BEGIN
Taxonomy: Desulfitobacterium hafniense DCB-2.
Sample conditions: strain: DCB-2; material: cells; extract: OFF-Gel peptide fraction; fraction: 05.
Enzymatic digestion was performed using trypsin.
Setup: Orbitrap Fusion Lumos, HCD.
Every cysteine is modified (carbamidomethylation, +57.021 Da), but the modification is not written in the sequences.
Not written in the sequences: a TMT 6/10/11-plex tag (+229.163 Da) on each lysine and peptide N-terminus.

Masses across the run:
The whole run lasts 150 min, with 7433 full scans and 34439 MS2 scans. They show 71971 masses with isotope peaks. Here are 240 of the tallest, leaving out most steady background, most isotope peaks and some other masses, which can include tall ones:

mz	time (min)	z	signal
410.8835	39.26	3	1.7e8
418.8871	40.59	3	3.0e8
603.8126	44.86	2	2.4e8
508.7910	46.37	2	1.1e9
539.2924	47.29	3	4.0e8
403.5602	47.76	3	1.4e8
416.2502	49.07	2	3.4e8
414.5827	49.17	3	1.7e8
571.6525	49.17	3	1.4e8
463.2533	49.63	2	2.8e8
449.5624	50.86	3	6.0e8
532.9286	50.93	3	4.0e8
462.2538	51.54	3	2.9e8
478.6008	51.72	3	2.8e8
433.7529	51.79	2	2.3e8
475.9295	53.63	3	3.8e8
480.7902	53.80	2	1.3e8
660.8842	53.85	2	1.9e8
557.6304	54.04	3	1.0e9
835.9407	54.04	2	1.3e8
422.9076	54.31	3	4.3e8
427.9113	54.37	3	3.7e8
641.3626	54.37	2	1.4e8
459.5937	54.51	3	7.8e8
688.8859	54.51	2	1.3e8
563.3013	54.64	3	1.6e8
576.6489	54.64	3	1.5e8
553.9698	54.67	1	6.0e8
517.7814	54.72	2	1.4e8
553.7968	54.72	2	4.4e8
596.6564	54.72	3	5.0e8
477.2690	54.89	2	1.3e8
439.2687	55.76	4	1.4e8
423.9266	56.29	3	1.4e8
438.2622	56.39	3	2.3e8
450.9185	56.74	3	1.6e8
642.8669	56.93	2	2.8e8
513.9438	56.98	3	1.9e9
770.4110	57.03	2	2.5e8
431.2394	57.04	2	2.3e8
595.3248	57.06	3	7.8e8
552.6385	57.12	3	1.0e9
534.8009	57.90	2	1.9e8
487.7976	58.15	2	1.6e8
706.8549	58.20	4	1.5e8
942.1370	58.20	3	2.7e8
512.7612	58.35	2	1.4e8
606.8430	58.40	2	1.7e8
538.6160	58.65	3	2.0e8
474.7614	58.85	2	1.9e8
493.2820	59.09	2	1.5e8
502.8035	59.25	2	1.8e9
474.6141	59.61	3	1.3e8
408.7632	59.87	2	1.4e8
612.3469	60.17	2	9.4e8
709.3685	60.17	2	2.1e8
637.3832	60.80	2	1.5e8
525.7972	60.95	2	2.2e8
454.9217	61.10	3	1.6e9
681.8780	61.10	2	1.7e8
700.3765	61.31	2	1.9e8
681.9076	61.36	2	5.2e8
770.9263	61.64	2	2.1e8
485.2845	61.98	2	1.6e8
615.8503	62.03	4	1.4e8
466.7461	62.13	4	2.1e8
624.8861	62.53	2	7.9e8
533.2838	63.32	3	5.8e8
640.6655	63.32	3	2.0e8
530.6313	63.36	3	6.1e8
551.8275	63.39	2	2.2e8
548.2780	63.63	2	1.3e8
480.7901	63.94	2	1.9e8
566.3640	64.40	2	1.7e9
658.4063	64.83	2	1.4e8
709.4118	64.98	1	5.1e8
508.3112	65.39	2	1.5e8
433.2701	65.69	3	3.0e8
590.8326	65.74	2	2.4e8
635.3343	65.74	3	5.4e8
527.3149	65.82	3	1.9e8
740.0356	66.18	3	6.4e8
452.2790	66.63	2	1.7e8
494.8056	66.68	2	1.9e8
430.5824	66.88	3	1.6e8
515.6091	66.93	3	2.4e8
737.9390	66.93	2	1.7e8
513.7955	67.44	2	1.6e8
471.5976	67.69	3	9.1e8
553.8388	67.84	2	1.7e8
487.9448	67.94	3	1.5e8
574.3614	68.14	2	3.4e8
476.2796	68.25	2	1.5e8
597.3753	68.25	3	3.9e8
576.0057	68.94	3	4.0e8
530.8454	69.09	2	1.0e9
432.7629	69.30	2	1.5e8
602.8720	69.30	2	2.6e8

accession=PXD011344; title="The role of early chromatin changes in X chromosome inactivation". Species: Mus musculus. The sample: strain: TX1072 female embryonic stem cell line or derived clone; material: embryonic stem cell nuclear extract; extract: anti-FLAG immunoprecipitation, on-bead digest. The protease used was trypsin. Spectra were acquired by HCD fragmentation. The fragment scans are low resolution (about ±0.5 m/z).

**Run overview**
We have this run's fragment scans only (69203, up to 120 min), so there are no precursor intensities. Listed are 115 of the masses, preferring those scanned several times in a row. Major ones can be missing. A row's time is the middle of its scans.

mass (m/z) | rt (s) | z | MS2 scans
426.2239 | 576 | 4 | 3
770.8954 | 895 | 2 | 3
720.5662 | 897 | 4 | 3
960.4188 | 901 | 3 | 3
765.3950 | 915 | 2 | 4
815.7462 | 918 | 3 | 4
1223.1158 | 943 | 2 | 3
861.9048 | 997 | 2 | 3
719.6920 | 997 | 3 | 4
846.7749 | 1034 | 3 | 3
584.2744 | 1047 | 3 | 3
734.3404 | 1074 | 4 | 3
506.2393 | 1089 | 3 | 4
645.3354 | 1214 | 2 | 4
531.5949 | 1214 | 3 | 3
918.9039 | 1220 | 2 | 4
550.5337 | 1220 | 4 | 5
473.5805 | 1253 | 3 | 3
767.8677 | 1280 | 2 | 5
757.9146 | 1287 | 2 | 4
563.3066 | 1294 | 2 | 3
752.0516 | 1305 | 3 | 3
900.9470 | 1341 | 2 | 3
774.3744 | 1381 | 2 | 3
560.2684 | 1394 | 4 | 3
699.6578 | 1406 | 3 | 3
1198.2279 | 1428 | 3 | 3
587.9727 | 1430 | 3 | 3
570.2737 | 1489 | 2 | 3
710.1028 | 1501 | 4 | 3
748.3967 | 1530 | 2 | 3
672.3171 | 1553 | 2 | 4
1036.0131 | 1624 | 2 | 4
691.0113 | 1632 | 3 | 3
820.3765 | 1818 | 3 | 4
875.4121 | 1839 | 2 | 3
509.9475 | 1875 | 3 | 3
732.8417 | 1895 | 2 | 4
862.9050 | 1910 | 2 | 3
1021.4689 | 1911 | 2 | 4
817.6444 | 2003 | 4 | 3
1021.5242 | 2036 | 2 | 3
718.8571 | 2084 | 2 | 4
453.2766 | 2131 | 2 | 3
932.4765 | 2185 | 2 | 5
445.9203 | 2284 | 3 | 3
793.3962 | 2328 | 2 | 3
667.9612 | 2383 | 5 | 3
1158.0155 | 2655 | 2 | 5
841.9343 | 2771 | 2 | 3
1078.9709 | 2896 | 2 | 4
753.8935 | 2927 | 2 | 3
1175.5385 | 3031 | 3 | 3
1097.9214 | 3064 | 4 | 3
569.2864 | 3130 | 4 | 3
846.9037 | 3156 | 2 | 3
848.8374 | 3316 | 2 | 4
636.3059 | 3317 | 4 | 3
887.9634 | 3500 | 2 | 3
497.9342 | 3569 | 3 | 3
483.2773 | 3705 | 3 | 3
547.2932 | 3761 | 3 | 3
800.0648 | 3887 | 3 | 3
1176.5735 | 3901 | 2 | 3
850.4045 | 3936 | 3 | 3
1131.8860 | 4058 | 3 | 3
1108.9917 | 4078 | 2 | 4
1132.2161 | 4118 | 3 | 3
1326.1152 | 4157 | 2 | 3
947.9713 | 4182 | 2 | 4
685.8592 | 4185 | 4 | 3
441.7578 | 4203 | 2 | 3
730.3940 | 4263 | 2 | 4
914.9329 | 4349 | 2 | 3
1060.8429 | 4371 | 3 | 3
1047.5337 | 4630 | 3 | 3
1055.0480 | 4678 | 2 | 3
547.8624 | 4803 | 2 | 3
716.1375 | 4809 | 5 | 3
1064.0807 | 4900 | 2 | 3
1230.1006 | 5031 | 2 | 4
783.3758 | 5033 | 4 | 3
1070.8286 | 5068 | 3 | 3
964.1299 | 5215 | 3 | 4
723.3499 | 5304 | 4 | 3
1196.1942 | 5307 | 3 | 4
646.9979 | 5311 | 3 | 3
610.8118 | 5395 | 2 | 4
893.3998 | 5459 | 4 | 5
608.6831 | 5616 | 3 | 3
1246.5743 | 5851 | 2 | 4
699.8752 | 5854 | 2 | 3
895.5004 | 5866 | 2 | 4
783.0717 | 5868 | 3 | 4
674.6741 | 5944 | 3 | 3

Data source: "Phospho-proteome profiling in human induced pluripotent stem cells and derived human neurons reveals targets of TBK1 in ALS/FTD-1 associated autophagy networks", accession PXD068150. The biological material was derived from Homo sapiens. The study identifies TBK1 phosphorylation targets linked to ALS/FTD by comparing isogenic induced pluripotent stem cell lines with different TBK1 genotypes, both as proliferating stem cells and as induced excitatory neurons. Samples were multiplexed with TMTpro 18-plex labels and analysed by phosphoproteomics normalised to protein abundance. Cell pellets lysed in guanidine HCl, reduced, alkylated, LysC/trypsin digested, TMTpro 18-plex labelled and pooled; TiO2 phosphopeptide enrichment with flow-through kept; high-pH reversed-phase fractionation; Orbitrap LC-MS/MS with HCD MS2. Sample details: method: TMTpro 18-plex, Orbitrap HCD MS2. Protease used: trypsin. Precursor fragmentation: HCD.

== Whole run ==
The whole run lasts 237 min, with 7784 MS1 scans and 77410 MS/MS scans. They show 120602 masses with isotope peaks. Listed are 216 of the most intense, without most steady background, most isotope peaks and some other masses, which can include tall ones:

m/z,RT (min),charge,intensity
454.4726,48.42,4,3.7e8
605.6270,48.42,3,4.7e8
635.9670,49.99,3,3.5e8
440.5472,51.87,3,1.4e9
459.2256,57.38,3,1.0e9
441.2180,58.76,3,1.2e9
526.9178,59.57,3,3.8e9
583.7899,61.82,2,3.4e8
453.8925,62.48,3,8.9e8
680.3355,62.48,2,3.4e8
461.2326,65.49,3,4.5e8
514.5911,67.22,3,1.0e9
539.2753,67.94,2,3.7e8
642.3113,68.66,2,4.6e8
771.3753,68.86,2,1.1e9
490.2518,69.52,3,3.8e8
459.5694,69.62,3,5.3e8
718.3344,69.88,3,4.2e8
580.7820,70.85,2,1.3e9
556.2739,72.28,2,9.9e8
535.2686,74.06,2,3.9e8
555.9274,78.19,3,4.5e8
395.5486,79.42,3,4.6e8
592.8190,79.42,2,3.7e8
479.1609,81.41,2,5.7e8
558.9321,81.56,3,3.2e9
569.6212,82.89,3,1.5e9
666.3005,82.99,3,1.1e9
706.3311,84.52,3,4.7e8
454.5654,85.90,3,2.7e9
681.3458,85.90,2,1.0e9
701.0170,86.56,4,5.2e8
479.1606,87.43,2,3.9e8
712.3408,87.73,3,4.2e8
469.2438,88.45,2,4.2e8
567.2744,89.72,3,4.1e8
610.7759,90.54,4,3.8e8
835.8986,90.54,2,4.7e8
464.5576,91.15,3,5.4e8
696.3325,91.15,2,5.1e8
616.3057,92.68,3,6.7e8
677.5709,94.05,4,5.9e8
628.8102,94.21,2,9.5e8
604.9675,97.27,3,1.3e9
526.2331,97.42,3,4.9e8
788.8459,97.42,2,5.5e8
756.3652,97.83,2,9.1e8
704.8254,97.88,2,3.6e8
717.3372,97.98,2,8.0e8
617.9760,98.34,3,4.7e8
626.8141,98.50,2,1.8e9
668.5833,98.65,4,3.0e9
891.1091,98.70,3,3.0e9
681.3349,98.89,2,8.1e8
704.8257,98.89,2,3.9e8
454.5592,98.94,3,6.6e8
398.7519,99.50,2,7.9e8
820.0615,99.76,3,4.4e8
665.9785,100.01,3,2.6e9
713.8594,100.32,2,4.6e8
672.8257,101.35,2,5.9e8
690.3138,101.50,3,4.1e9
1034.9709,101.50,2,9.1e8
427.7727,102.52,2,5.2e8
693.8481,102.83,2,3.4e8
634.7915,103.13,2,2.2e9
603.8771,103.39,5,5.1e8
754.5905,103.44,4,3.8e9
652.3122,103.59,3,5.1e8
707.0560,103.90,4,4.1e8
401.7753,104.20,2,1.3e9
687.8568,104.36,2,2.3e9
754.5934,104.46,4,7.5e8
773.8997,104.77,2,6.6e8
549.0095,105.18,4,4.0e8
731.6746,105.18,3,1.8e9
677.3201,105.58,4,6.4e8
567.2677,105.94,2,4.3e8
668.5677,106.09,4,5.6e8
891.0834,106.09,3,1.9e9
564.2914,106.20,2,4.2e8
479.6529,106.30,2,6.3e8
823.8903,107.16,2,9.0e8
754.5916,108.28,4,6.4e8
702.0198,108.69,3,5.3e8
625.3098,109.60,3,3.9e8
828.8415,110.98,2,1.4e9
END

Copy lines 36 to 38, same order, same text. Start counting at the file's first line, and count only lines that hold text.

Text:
576.6489	54.64	3	1.5e8
553.9698	54.67	1	6.0e8
517.7814	54.72	2	1.4e8